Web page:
Taking a Stand on Controversial Immigration Bill in State Senate

Enforcing U.S. immigration laws is the job of the federal government, not state or local officials, and the feds cannot compel local law-enforcement officers to serve as immigration agents. However, that has not prevented repeated efforts in the Texas Legislature to conscript local police, as a matter of state law, to aid the federal Immigration and Customs Enforcement agency in identifying and detaining unauthorized immigrants. The latest such effort is SB 4, the so-called “sanctuary cities” bill by Sen. Charles Perry (R-Lubbock).

SB 4 mandates compliance by local governments in Texas with federal requests to detain suspected unauthorized immigrants. It grants local law-enforcement officers broad authority to inquire into immigration status, and it cuts off state grants to local governments that fail to comply.

The bill was opposed by hundreds of witnesses who testified or signed in against it in a 16-hour hearing that ended in the wee hours of Thursday night. At the end of the hearing, the bill was approved in committee by a seven-to-two, party-line vote. The dissenters were Democrats Eddie Lucio of Brownsville and Judith Zaffirini of Laredo. The seven Republican members of the State Affairs Committee who backed the bill were:  Joan Huffman of Houston, Bryan Hughes of Mineola, Brian Birdwell of Granbury, Brandon Creighton of Conroe, Craig Estes of Wichita Falls, Jane Nelson of Flower Mound, and Charles Schwertner of Georgetown.

Texas AFT joined in opposing SB 4, which is now likely to be voted on soon by the full Texas Senate. Our reasons are clear:

  • Public schools have a constitutional duty to serve all students regardless of immigration status, according to the U.S. Supreme Court. But SB 4 turns school law-enforcement personnel into immigration agents, if they are contracted-service providers from a local police department. The bill exempts school districts, but it does not exempt local police when districts contract out for their services. Local police officers are bound by the rules the bill would apply to their local government employers. In addition, the substitute version of the bill voted on in committee makes it explicit that college law-enforcement personnel would be covered directly.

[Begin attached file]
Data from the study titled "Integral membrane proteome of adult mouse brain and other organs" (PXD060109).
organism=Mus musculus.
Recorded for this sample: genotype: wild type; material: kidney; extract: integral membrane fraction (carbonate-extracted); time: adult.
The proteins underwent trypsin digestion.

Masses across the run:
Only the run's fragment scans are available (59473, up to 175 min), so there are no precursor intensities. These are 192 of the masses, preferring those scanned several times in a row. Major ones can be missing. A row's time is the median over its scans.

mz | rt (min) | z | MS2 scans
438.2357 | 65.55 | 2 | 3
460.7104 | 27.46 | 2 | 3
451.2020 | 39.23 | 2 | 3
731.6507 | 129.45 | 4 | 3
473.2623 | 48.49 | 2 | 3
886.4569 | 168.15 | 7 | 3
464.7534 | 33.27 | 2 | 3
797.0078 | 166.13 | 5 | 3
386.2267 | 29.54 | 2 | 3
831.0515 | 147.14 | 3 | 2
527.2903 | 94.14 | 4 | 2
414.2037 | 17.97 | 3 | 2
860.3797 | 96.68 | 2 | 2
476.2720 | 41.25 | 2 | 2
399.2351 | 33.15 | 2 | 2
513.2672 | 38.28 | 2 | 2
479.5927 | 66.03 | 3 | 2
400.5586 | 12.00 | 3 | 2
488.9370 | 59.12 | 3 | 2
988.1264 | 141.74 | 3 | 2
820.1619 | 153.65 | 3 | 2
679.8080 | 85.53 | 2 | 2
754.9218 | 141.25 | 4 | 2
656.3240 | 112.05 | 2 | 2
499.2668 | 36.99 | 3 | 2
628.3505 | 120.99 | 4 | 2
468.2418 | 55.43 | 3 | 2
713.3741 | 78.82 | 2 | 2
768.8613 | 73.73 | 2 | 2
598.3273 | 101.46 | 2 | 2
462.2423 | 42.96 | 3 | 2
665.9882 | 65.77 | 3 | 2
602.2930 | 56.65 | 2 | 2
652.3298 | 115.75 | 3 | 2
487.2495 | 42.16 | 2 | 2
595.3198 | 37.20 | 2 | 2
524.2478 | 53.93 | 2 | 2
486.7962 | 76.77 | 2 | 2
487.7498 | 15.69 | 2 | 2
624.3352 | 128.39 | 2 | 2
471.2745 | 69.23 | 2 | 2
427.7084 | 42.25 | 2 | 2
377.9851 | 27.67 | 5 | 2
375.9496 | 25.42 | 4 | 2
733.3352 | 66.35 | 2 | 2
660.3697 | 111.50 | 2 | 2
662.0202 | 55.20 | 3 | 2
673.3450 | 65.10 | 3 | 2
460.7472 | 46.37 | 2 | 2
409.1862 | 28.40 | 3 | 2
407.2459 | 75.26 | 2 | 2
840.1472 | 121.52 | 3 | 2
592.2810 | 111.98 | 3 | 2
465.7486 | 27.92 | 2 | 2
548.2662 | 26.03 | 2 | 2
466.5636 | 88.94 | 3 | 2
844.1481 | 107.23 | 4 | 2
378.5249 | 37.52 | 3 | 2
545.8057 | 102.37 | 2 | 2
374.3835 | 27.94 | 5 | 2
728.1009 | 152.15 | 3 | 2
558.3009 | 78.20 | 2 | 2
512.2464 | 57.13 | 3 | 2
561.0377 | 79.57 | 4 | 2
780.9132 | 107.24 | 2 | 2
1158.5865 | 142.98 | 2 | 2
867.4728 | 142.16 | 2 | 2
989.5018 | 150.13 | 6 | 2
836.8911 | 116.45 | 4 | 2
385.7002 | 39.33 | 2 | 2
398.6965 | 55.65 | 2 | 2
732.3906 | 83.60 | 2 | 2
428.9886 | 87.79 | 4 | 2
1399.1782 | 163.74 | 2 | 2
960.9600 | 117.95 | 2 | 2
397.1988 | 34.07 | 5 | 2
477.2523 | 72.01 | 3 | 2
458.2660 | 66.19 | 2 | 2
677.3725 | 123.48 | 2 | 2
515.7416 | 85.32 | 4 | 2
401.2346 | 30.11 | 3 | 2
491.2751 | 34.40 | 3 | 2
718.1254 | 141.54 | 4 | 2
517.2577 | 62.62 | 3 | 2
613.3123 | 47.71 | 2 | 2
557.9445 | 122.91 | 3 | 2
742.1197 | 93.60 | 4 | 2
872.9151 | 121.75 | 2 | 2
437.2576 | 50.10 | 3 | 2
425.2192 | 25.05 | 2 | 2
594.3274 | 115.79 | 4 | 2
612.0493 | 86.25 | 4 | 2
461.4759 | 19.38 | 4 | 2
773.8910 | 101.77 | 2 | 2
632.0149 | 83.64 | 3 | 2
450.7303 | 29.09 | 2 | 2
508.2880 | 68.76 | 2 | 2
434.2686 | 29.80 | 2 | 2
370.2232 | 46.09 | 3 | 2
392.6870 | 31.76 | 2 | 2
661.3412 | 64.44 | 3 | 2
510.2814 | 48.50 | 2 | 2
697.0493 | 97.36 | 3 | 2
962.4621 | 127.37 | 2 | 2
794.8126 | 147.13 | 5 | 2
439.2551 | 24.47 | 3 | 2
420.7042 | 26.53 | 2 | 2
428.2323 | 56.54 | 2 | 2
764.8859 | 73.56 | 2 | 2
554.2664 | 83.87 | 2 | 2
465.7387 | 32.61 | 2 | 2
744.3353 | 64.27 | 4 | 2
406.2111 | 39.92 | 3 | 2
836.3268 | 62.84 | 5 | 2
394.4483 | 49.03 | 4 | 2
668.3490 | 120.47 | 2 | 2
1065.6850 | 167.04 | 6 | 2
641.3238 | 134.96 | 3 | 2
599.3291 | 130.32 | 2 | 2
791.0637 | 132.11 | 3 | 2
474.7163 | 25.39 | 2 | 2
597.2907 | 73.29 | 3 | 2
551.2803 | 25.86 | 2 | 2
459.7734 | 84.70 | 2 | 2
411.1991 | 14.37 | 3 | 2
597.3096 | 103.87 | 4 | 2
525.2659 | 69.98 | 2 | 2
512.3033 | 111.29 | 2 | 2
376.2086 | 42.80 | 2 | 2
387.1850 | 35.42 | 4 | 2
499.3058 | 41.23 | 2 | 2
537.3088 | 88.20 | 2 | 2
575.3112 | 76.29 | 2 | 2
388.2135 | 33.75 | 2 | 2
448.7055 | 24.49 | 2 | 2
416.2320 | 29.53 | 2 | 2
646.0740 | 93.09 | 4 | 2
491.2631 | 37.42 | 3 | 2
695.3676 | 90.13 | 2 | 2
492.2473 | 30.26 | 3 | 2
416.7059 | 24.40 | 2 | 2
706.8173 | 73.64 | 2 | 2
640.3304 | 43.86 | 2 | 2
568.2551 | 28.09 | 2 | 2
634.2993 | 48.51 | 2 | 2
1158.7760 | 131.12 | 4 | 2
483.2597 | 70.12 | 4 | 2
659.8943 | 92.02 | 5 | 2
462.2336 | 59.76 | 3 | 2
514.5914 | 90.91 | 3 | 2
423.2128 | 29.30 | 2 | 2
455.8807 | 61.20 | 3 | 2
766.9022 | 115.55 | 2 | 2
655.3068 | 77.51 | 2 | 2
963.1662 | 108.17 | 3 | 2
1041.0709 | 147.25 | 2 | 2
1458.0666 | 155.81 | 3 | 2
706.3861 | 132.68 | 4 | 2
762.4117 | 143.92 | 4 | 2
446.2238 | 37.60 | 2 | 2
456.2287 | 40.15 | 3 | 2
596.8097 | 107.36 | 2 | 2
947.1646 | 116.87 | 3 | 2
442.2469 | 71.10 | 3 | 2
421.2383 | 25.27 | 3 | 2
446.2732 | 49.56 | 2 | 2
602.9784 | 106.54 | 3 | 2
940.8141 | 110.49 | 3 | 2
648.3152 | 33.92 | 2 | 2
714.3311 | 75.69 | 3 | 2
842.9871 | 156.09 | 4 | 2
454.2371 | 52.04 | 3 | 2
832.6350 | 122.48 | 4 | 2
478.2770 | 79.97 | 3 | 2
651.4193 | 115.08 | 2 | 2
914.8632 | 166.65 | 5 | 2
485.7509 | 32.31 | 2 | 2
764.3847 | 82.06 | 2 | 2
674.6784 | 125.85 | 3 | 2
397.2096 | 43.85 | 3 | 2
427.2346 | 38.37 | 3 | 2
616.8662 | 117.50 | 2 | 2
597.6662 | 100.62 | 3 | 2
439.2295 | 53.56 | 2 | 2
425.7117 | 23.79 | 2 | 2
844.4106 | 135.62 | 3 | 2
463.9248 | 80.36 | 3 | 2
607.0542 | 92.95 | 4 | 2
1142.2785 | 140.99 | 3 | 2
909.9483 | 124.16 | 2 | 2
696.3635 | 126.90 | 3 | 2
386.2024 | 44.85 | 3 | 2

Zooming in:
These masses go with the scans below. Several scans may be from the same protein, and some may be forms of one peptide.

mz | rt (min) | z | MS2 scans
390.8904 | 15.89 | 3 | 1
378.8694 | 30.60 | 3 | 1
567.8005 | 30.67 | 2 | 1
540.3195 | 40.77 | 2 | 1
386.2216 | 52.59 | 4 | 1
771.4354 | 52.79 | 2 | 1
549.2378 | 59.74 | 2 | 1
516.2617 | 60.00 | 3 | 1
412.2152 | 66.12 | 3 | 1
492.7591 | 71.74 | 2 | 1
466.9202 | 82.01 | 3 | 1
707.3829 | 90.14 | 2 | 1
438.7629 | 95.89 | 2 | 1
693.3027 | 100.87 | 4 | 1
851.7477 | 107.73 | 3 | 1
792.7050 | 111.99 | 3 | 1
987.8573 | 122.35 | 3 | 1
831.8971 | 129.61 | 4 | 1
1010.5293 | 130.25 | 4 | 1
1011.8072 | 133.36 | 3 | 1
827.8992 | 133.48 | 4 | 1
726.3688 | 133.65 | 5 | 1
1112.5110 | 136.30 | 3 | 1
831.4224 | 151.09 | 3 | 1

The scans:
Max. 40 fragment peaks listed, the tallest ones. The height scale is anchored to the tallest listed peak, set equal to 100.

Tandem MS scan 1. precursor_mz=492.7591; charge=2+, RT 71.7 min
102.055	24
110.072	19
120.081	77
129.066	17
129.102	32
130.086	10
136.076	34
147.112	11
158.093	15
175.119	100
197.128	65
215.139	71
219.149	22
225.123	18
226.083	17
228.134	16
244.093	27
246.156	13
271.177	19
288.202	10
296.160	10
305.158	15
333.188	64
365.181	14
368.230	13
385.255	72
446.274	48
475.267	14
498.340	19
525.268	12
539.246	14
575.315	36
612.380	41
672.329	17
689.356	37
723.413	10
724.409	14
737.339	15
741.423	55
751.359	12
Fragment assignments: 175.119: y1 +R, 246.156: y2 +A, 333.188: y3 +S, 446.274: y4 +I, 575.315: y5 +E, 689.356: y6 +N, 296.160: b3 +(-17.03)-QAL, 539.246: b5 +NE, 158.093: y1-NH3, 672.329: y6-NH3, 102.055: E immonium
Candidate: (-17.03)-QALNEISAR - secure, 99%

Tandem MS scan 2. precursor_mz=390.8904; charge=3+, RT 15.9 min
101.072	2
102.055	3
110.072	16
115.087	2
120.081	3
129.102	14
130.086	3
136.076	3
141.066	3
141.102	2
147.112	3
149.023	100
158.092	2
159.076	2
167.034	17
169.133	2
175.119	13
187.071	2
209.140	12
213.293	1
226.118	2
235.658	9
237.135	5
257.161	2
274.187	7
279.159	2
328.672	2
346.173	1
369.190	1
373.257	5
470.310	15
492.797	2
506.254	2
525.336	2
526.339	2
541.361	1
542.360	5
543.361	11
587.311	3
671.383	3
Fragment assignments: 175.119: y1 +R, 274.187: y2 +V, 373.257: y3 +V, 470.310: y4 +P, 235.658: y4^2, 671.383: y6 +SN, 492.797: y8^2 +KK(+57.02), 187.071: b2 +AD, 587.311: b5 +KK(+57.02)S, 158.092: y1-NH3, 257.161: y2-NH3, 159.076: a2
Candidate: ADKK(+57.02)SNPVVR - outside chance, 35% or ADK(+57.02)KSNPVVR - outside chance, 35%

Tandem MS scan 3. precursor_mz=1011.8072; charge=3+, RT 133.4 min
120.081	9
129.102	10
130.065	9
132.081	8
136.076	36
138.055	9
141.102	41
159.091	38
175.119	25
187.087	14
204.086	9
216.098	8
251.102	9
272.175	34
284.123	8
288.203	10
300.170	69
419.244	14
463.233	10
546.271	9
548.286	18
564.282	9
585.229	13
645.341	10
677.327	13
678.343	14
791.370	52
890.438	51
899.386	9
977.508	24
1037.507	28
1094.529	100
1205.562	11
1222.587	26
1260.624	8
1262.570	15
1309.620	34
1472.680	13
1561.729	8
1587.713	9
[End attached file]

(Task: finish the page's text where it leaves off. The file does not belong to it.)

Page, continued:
• The schools and colleges affected would be distracted from their mission and obligation to educate, and the bill would help create an atmosphere of suspicion and fear on campus for students and their families that would impede learning.
  • The use of local police in the community at large for immigration enforcement will interfere with public safety by causing immigrants not to engage with or provide information to police, lest their immigration status be called into question. The better solution is simple:  Let the feds do their job and let local police do theirs.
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